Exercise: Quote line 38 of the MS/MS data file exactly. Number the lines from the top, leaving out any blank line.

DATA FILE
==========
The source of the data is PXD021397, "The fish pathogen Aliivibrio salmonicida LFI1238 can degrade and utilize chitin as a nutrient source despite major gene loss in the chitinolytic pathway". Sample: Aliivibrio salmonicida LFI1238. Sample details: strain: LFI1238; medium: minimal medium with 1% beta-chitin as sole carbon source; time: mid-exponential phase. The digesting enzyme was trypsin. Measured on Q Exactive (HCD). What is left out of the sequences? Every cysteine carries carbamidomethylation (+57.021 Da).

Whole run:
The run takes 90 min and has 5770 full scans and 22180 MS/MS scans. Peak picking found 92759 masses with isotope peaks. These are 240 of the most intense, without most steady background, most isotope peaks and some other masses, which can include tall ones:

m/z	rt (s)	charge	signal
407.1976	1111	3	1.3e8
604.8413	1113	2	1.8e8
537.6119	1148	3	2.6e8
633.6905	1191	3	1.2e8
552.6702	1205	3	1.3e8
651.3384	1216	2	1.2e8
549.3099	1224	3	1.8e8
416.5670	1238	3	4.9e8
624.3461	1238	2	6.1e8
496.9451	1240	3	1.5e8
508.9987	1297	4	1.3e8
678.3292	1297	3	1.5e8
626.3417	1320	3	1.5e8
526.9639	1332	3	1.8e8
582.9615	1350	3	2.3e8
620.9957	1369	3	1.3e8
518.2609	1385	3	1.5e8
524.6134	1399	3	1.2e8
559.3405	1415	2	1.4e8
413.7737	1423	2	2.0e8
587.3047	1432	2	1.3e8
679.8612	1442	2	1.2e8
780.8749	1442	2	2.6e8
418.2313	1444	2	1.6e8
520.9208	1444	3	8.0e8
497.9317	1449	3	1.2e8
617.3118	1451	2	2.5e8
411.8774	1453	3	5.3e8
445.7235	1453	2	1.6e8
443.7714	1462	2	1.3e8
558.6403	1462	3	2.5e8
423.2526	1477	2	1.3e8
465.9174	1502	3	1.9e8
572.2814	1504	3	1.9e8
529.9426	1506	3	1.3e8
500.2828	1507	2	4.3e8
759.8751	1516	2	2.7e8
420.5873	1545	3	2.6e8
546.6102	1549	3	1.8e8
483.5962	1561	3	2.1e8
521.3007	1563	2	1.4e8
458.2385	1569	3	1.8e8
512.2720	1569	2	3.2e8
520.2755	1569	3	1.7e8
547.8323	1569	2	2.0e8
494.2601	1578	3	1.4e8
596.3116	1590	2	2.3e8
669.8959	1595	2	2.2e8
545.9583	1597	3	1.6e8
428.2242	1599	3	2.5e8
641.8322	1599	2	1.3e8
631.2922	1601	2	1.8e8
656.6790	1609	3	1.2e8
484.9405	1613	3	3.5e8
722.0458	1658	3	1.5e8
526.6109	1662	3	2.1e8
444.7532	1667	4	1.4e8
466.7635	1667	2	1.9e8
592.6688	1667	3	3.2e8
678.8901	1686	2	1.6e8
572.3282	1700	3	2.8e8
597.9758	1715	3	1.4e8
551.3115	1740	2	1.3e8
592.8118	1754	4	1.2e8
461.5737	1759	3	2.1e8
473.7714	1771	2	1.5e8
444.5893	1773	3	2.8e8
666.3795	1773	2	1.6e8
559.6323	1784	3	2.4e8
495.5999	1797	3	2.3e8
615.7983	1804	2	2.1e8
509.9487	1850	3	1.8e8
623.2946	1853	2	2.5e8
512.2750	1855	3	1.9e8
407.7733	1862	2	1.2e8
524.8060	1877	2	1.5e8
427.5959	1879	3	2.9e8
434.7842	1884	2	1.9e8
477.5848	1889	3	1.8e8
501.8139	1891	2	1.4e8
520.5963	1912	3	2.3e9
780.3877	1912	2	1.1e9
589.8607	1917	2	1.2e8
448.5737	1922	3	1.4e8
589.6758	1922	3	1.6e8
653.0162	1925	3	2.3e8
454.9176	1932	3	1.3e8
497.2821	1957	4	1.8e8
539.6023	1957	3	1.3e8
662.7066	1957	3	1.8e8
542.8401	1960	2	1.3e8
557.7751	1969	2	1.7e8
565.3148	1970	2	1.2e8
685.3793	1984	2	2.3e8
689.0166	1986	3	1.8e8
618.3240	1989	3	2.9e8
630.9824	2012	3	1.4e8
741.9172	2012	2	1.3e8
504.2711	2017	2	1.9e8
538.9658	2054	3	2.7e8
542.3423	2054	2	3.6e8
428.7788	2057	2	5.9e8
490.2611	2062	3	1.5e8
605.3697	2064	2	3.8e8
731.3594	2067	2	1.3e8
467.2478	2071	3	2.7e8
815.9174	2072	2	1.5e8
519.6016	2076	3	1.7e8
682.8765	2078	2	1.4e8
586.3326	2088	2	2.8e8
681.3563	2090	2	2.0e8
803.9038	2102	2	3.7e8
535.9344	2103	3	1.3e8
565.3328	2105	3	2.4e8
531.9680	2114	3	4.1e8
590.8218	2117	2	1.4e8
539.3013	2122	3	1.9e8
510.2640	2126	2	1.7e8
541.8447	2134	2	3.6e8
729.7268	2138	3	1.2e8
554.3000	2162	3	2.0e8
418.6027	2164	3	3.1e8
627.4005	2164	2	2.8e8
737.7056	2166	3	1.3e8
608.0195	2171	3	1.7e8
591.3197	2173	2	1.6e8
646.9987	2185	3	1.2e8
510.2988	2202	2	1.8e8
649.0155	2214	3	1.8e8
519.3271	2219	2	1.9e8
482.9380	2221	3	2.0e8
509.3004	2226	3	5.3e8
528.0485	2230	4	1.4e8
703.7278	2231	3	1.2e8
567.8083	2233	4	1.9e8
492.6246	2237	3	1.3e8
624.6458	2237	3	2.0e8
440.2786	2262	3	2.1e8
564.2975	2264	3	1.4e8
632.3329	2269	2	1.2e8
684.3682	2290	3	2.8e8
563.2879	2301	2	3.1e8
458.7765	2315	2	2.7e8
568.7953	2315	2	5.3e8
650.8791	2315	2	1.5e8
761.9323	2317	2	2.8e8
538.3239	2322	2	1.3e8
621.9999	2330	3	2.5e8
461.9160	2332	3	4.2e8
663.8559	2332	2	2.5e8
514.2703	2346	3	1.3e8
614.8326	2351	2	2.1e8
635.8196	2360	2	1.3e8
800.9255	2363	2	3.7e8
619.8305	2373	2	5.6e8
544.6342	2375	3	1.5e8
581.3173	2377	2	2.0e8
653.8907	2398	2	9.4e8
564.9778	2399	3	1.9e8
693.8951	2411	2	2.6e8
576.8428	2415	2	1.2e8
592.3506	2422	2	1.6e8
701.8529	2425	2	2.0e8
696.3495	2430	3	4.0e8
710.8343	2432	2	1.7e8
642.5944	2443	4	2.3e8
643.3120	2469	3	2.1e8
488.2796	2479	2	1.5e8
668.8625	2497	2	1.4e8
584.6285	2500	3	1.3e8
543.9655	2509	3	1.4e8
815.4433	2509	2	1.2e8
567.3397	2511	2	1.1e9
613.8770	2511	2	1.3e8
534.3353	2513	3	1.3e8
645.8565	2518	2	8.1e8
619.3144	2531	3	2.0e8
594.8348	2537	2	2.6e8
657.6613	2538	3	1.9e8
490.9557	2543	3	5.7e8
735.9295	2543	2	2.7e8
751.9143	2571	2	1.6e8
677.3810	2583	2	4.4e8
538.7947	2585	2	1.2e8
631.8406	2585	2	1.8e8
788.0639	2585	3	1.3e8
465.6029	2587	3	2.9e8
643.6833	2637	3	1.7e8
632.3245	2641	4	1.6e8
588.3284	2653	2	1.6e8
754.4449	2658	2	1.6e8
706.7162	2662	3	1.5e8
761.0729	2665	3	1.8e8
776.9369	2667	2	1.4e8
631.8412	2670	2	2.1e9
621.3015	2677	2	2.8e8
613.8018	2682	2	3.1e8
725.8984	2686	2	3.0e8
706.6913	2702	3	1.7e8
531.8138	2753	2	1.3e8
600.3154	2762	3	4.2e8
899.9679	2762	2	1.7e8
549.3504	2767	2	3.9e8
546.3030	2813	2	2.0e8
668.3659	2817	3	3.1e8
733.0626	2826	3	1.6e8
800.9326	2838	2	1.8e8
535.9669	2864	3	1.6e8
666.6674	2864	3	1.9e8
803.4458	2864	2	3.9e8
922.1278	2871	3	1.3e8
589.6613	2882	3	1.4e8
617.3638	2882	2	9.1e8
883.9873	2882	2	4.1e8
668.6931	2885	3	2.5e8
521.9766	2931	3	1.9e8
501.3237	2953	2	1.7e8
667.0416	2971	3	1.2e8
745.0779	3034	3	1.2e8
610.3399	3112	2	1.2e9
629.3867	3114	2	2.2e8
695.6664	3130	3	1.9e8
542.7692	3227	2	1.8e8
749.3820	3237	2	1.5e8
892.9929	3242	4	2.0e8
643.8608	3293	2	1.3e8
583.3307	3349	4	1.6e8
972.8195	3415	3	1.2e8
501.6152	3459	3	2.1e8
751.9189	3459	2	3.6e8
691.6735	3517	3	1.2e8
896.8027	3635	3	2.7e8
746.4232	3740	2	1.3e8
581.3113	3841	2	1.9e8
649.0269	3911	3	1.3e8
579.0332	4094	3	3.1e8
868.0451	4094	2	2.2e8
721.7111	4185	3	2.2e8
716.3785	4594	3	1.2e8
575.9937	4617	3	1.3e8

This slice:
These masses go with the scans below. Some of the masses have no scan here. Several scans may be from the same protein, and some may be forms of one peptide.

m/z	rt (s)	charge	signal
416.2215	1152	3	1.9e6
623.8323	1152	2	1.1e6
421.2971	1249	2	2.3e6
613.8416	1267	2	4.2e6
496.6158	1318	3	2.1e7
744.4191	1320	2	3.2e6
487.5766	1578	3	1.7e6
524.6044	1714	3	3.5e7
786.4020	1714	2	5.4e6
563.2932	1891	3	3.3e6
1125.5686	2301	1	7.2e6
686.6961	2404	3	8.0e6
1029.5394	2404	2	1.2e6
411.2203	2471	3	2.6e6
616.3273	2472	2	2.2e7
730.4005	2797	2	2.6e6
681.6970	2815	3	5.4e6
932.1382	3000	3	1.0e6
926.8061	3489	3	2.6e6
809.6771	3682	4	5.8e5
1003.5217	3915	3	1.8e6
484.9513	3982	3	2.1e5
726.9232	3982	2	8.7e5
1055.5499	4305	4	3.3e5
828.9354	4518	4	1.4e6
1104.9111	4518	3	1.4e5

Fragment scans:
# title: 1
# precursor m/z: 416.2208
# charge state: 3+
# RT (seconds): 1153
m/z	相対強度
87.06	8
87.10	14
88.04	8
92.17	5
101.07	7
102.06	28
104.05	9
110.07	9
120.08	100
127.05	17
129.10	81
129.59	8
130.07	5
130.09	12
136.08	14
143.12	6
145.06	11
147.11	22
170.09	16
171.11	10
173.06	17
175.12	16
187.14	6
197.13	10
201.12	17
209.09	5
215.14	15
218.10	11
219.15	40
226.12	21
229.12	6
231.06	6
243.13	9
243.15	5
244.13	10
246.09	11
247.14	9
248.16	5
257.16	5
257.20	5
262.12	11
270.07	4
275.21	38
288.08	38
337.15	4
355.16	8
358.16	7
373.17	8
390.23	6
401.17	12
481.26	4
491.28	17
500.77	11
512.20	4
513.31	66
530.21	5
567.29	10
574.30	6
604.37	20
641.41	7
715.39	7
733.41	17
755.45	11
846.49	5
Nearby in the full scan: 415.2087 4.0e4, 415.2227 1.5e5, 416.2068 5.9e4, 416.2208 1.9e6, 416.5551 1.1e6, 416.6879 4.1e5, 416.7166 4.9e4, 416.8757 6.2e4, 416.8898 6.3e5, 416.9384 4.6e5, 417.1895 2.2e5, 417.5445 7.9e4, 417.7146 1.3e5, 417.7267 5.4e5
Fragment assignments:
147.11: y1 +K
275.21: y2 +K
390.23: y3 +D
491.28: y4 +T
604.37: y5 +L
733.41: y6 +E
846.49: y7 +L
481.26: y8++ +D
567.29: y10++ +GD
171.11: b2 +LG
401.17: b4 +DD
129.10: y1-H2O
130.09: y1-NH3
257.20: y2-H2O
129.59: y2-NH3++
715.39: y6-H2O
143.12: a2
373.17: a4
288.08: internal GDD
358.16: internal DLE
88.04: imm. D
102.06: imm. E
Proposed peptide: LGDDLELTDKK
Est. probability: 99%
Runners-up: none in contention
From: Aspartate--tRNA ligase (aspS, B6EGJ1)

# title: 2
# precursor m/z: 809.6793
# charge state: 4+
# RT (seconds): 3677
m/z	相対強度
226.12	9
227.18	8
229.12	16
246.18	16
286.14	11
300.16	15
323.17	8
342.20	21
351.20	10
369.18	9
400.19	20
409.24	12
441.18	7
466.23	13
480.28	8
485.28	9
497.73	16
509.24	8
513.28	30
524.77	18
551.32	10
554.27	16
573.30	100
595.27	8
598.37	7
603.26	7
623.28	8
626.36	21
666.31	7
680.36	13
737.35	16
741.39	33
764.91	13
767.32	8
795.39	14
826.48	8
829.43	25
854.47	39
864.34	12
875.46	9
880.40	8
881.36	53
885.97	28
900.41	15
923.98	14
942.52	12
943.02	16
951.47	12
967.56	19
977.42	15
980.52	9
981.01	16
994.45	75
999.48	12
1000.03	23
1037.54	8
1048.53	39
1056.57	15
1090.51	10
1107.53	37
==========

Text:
572.2814	1504	3	1.9e8